Law360 (February 3, 2021, 9:42 PM EST) -- Lodging owners and related entities in ski resort town Mammoth Lakes have urged a California federal court to prevent Gov. Gavin Newsom and other government officials from enforcing a slew of COVID-19-related orders, saying the measures violate their rights under the U.S. Constitution.
Short-term lodging owners Cindy and Timothy Abshire and Alan and Monica Butts — along with lodging manager Nomadness Corp. and the Mammoth Lakes Business Coalition — on Monday sued Newsom, California Attorney General Xavier Becerra, state and Mono County public health officers and Mammoth Lakes town officials, claiming they have violated the Fifth and Fourteenth Amendments and the Commerce Clause.
California government representatives' coronavirus orders issued since March 20 are based on arbitrary and irrational classifications in violation of the right to equal protection guaranteed by the Fourteenth Amendment, according to the lodging owners.
The orders also interfere with private property investments without compensation and have thus realized uncompensated takings in violation of the Fifth Amendment, the owners said. Further, they said, the Commerce Clause prohibits California officials from exercising sovereign authority that excessively burdens interstate commerce.
"The orders and restrictions are based on arbitrary classifications of activities as 'essential' or 'non-essential' that are not rationally related to promoting public health, promote the interests of favored groups without reference to the impact of the activities in question on the transmission of COVID-19, and shift the burden of the response to COVID19 to a limited class of persons and businesses," the lodging owners said in their Monday complaint.
The lodging owners asserted that the governments' restrictions have caused negative outcomes rather than protecting public health, saying that lower childhood vaccination rates, worsening cardiovascular disease outcomes and fewer cancer screenings are just some of the factors that will lead to higher mortality rates in California.
On a local level, lodging and dining establishments are suffering economically due to the ever-changing orders in the town of Mammoth Lakes and elsewhere in Mono County on the eastern edge of California along the Sierra Nevada mountain range, according to the lawsuit.
As one example of the changing orders and allegedly unfair restrictions on lodging owners, the suit pointed to a Dec. 23 joint meeting of the Board of Supervisors of Mono County and the Town Council of Mammoth Lakes. Numerous elected officials at the meeting claimed that visitors to the Mammoth Mountain Ski Resort were defying the state's stay-at-home orders by lodging in the nearby town of Bishop and then traveling during the day to ski at the resort, which remains open during the shutdown.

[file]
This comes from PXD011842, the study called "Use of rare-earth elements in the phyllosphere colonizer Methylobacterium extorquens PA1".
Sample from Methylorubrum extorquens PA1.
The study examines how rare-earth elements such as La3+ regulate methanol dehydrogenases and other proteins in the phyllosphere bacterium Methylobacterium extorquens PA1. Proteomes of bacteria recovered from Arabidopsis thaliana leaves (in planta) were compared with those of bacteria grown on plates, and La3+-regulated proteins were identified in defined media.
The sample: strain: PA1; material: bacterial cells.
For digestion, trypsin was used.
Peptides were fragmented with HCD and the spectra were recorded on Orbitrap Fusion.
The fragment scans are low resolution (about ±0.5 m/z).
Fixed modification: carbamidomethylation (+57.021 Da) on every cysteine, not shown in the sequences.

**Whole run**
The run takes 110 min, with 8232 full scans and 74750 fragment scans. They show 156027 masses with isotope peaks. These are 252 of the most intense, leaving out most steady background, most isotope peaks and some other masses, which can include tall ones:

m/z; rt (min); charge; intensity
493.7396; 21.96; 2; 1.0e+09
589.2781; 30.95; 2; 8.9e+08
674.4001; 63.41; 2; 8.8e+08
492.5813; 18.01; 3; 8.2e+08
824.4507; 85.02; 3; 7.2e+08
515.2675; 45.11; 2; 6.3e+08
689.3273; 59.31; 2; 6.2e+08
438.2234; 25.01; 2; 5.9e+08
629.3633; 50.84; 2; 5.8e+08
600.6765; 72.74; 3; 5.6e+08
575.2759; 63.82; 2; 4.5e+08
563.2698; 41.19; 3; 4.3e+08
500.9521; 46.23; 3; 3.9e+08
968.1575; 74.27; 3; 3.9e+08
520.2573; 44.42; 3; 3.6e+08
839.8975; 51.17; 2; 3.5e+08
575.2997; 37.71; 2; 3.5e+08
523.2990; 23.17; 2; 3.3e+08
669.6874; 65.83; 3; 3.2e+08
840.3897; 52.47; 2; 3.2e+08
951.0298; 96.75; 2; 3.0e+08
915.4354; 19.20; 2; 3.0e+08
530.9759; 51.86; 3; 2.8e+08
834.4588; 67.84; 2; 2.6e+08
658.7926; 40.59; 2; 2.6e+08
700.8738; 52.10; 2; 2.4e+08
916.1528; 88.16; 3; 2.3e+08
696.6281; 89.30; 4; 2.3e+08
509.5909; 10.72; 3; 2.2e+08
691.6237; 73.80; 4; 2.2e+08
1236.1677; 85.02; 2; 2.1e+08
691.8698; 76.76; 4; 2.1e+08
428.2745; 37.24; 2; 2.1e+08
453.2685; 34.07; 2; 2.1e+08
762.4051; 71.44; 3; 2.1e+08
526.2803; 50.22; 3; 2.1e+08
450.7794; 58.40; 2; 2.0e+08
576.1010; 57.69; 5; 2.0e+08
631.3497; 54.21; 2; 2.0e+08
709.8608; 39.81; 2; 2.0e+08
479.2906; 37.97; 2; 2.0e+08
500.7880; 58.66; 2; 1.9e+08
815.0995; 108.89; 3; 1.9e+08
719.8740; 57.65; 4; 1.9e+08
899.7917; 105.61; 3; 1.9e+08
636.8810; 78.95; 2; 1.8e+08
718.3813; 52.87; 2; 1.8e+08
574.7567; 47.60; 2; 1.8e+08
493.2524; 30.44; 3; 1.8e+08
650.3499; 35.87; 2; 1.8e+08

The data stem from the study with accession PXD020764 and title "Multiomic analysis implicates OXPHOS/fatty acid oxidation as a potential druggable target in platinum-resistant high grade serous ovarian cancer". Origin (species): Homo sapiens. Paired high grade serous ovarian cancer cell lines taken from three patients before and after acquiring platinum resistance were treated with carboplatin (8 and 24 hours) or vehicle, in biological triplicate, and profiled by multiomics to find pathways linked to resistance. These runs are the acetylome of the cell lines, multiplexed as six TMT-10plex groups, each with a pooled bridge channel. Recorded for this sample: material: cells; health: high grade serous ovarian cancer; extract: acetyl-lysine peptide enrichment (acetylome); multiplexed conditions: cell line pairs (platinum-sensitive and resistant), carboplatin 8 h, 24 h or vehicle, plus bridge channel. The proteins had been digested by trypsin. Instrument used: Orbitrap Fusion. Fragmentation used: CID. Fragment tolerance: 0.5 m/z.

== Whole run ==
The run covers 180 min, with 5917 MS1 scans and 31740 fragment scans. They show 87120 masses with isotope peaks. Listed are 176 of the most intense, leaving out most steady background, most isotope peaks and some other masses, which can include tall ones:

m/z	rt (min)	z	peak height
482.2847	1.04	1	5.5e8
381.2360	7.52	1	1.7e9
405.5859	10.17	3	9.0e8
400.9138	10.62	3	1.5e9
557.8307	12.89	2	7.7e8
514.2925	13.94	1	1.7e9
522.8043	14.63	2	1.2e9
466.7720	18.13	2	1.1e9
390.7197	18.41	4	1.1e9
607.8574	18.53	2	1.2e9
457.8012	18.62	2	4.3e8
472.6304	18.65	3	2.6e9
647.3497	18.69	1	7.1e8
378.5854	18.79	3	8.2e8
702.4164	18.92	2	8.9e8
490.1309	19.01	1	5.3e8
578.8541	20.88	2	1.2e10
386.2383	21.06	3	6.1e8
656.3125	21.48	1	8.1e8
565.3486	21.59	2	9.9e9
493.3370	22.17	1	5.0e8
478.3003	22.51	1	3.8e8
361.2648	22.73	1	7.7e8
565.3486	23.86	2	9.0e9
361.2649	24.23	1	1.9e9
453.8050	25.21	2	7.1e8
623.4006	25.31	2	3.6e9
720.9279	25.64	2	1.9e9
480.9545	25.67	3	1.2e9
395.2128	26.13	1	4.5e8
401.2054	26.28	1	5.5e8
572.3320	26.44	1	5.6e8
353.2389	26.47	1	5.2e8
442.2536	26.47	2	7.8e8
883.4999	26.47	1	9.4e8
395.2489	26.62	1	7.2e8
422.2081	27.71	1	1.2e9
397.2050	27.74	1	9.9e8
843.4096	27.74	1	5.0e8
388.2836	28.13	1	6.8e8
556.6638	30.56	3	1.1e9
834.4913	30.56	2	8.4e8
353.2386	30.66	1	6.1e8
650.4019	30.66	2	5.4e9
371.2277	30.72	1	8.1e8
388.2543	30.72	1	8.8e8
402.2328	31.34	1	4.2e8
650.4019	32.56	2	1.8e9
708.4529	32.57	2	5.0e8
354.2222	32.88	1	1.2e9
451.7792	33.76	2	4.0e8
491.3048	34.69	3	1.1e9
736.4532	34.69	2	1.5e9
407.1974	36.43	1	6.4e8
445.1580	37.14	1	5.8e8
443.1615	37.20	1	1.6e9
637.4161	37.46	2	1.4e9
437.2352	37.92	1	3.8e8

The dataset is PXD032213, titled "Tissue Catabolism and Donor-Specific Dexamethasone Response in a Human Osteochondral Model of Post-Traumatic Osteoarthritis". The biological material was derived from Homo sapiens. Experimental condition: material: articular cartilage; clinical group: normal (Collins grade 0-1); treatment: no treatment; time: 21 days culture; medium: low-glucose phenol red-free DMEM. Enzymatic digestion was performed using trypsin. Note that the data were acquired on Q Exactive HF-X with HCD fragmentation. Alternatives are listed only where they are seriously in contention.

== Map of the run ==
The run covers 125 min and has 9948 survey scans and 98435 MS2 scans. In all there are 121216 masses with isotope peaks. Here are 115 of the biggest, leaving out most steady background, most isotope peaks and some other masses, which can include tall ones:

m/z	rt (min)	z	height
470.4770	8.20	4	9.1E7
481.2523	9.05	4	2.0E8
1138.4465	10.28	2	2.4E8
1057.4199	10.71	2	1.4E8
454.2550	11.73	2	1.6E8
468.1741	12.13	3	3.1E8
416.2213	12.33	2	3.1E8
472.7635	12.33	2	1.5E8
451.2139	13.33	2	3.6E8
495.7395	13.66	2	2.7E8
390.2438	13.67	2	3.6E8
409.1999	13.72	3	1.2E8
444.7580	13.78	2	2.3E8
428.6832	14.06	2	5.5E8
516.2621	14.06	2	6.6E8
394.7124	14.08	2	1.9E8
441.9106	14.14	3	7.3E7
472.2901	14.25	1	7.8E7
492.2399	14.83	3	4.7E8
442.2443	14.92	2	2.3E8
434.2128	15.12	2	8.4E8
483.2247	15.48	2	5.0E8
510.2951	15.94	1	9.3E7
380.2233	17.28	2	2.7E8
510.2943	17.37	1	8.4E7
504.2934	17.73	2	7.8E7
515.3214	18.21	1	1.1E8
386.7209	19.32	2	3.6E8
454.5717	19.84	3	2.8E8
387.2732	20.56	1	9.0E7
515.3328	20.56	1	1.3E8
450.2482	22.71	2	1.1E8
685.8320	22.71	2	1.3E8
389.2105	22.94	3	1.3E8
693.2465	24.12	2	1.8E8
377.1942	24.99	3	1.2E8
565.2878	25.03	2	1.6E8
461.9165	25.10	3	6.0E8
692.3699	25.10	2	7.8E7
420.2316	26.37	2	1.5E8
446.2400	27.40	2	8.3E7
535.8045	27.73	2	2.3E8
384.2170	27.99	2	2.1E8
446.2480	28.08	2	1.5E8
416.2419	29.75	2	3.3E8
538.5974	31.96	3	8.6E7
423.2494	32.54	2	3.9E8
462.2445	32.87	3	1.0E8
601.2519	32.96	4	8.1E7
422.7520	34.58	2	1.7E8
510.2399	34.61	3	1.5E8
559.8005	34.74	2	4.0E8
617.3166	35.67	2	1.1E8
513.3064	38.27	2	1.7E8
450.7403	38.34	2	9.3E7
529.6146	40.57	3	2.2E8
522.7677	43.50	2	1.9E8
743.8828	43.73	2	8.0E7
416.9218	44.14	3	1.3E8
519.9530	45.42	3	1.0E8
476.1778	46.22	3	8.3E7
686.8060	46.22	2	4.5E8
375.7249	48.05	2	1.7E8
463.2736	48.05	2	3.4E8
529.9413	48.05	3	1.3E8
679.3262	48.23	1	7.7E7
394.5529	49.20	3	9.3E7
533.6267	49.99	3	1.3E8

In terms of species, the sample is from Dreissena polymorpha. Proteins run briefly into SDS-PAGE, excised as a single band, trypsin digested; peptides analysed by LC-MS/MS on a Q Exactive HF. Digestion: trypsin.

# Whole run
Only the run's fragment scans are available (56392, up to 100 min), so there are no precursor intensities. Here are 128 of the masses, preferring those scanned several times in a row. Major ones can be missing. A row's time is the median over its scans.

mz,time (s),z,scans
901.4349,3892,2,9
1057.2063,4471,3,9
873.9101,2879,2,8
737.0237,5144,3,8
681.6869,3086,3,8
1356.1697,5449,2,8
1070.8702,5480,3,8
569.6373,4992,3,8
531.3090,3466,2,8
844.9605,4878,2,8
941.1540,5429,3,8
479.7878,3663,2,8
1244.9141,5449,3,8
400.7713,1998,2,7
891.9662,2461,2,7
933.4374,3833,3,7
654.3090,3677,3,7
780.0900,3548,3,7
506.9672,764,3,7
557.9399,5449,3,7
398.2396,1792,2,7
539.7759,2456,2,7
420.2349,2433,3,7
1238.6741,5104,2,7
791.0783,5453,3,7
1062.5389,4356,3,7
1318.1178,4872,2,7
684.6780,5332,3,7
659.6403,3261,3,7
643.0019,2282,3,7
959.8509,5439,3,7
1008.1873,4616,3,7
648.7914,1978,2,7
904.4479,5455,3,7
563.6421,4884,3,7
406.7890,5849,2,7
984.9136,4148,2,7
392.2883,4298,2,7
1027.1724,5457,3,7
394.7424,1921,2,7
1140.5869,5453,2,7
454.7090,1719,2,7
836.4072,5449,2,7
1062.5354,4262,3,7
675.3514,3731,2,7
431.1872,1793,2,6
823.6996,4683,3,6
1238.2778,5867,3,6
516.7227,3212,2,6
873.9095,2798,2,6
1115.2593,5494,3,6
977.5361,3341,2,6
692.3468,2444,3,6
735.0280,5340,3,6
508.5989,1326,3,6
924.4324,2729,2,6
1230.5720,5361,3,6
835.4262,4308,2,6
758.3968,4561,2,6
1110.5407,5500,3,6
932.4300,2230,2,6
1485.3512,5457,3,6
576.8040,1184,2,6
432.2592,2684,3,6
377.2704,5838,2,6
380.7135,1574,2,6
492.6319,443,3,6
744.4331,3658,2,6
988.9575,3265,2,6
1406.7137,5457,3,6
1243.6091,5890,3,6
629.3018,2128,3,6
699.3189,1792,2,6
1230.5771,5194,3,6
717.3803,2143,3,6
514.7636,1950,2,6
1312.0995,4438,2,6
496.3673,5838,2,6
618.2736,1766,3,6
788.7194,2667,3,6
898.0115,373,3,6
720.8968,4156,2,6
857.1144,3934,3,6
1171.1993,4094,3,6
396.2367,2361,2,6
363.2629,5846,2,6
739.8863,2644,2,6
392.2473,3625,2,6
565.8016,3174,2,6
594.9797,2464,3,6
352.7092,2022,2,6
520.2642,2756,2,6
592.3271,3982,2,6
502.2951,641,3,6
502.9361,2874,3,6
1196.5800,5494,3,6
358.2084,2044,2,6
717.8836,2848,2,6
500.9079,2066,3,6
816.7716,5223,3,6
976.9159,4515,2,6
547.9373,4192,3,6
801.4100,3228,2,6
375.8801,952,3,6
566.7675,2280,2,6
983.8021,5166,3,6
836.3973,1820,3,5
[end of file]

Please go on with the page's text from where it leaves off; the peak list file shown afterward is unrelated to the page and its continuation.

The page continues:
Following that charged meeting, the Town of Mammoth Lakes' finance director sent an email Jan. 8 to the "Lodging Community" and reiterated the town's restriction on lodging at limits of 30% of capacity for hotels and 10 rental days per month for privately owned property units, according to the suit.
But the town changed course on Jan. 25 and posted a news flash on its website stating that Mono County public health orders for lodgings issued previously on Dec. 5 and revised on Jan. 9 were no longer in effect and that hotel capacity limits were raised to 60% and private units were allowed up to 18 rental days per month.
"Defendants' violations of plaintiffs' fundamental rights have inflicted substantial financial losses upon plaintiffs, unreasonably infringed upon plaintiffs' liberty interests, resulted in uncompensated takings, and will result in irreparable harm to plaintiffs if enforcement of the orders and restrictions at issue in this matter is not enjoined," the suit said.
The lodging owners seek a court injunction to stop the enforcement of Newsom's emergency orders and the state and Mono County public health officers' orders. They also seek a judicial declaration that the orders violate their constitutional rights.
Representatives for Abshire and California government officials did not immediately respond Wednesday to requests for comment.
Abshire is represented by Steven C. Bailey and Martha E. Romero of Bailey & Romero.
Counsel information for the California government was unavailable Wednesday.
The case is Abshire et al v. Newsom et al., case number 1:21-at-00074, in the U.S. District Court for the Eastern District of California.
--Editing by Peter Rozovsky.
Correction: A previous version of this article misnamed the plaintiffs in the Mammoth Lakes suit. The error has been corrected.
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